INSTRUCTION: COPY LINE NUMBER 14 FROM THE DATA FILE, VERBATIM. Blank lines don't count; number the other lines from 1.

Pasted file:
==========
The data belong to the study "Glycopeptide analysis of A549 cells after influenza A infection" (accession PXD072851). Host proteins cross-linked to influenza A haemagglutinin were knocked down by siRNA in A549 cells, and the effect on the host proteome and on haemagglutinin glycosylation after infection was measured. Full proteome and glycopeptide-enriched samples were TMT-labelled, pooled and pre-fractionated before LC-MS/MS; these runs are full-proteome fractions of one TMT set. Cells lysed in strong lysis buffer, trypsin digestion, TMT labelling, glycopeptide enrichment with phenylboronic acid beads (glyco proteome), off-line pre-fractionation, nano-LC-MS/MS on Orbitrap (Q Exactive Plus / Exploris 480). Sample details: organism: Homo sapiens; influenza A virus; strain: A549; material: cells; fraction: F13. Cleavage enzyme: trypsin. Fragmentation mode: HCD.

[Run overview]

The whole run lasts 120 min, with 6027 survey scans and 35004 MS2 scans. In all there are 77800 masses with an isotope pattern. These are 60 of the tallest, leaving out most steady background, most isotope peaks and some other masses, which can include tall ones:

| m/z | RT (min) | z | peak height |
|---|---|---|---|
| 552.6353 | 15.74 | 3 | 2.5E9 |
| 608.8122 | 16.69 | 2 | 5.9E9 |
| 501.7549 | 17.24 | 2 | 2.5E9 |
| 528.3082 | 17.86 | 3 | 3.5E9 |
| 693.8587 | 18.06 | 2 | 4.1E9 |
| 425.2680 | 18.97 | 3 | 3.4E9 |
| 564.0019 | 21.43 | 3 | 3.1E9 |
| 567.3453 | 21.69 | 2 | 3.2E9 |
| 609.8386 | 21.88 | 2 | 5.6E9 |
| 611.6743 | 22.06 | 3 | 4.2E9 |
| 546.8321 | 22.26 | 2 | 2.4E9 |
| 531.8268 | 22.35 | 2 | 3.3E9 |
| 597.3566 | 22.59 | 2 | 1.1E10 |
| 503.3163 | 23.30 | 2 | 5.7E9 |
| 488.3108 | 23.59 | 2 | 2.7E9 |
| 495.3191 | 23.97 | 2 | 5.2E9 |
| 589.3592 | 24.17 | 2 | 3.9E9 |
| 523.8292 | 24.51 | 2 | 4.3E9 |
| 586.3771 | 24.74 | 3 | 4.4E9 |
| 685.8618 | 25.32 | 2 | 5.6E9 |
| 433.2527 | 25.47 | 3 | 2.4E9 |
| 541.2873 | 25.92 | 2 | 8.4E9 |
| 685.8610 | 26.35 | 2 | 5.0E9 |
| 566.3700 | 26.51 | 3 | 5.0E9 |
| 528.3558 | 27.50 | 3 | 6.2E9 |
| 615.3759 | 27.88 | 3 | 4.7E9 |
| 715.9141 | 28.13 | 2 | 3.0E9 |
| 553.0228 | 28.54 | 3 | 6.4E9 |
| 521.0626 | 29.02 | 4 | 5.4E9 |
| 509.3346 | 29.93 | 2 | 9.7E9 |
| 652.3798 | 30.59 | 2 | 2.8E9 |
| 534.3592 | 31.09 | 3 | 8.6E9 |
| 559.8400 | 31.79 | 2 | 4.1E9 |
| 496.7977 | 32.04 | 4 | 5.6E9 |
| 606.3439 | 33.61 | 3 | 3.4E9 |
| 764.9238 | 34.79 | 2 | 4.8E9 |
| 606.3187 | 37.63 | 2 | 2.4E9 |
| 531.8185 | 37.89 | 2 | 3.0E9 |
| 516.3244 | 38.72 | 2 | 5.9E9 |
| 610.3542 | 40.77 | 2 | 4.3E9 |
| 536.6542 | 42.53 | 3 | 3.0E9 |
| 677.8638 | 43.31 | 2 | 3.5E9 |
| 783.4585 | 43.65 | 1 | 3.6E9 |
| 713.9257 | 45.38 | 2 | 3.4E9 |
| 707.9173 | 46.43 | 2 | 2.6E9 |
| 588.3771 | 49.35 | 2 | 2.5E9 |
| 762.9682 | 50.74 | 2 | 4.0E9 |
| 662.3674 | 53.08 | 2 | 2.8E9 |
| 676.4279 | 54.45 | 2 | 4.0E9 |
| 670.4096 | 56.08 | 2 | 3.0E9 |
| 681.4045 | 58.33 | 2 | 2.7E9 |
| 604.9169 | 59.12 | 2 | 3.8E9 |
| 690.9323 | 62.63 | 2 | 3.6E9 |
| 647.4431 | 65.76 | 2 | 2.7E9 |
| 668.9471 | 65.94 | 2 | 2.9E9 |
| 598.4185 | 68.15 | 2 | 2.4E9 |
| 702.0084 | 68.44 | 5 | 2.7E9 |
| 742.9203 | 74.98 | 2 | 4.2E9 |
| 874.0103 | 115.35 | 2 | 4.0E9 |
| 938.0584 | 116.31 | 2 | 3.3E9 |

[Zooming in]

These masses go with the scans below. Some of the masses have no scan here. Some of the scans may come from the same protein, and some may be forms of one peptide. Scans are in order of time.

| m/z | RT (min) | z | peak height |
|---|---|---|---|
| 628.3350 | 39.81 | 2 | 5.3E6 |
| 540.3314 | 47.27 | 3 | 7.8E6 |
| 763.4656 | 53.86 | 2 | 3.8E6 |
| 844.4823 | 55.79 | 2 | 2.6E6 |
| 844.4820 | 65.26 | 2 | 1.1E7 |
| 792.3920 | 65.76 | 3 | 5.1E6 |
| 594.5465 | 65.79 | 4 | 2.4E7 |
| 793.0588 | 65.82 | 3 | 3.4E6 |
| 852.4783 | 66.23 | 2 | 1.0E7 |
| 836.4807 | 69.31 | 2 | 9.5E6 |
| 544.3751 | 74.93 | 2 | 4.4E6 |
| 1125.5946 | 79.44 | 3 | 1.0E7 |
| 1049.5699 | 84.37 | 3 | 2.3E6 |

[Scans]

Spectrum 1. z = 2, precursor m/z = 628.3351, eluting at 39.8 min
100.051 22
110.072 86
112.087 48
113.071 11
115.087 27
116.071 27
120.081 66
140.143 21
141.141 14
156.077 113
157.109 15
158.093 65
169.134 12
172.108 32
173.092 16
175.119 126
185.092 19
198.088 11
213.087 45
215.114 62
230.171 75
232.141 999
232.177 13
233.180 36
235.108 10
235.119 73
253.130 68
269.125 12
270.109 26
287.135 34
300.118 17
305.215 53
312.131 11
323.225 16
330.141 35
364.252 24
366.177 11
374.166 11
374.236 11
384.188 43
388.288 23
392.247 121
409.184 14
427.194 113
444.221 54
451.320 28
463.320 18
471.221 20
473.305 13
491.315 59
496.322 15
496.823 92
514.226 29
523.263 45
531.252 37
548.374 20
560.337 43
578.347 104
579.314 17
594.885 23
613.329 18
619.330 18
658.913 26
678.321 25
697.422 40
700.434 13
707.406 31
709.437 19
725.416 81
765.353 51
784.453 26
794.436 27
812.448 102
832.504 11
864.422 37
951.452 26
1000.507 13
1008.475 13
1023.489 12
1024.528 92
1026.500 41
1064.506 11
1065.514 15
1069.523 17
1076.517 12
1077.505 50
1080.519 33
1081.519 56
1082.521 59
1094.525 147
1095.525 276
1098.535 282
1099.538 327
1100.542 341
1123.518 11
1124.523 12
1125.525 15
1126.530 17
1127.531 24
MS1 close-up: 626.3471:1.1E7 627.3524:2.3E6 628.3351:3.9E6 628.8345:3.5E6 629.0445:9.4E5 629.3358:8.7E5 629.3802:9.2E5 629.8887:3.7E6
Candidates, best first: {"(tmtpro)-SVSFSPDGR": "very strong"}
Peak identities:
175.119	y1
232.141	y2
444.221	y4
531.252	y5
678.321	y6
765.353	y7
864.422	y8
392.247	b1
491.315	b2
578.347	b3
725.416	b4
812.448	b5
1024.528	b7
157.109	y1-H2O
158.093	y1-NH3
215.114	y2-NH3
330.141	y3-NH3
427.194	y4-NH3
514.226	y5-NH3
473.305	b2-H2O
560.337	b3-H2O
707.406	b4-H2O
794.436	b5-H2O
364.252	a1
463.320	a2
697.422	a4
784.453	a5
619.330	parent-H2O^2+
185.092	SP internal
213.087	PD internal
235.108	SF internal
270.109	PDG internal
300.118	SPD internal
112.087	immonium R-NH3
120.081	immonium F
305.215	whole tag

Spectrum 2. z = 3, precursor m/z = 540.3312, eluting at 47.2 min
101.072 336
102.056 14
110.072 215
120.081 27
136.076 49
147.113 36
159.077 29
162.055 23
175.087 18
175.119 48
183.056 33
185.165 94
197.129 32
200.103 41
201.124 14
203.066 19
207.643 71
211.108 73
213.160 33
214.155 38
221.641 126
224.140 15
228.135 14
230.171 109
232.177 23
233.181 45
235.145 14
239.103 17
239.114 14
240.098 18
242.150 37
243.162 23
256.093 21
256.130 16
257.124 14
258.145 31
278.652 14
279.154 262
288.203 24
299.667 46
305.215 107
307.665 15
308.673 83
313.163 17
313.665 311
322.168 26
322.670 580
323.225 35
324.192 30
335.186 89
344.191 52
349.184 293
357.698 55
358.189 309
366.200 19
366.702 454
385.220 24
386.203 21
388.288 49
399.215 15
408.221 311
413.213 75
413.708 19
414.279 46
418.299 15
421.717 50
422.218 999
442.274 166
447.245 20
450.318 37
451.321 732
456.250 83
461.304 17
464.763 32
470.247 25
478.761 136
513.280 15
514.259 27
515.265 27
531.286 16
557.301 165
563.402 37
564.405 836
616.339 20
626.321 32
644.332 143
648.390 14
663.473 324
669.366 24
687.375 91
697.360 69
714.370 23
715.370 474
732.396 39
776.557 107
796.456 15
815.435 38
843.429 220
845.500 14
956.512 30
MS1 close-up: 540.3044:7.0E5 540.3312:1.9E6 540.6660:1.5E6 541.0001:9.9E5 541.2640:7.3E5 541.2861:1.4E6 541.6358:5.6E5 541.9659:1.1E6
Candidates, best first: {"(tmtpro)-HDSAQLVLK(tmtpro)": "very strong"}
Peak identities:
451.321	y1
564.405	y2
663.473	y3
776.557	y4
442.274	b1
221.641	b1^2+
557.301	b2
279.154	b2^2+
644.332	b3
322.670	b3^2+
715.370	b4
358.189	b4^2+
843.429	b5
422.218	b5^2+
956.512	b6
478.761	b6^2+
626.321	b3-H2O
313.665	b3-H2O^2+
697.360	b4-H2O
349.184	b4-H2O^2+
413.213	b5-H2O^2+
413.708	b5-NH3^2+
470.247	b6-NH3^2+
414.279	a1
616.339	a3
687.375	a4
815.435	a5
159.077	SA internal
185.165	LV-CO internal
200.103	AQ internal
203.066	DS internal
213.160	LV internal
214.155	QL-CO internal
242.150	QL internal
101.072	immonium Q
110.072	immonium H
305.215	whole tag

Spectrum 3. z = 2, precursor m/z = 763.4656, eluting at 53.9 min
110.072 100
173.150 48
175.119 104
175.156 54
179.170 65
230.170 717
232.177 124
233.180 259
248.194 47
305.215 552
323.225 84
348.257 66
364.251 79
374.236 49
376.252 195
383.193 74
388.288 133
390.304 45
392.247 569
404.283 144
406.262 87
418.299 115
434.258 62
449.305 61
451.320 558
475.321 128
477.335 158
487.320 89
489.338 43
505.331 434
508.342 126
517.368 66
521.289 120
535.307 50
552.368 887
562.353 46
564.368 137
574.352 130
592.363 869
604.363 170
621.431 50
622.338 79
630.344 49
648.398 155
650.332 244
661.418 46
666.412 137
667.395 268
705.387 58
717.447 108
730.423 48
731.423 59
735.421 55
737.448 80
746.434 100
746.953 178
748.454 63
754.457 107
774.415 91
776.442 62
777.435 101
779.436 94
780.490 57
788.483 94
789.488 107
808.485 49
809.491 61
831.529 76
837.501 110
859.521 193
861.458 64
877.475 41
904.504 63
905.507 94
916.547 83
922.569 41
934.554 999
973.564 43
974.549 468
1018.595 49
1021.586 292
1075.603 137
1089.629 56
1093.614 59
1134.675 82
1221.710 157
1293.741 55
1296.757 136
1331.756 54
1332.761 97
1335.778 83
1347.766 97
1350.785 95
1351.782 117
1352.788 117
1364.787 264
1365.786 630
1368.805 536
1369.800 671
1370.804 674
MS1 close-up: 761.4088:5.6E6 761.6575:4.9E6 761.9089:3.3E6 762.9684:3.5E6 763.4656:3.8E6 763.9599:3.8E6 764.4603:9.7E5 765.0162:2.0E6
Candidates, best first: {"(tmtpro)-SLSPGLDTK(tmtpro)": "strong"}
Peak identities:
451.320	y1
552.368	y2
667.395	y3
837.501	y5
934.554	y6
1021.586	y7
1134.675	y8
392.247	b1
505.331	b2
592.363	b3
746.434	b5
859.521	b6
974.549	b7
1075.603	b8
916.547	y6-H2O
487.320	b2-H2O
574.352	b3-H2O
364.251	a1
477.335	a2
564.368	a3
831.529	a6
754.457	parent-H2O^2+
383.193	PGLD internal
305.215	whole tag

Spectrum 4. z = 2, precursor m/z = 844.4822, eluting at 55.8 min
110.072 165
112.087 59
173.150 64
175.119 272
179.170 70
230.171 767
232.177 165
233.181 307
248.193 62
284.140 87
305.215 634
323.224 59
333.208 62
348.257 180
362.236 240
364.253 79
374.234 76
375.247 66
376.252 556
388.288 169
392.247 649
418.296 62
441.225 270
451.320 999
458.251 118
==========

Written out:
| 609.8386 | 21.88 | 2 | 5.6E9 |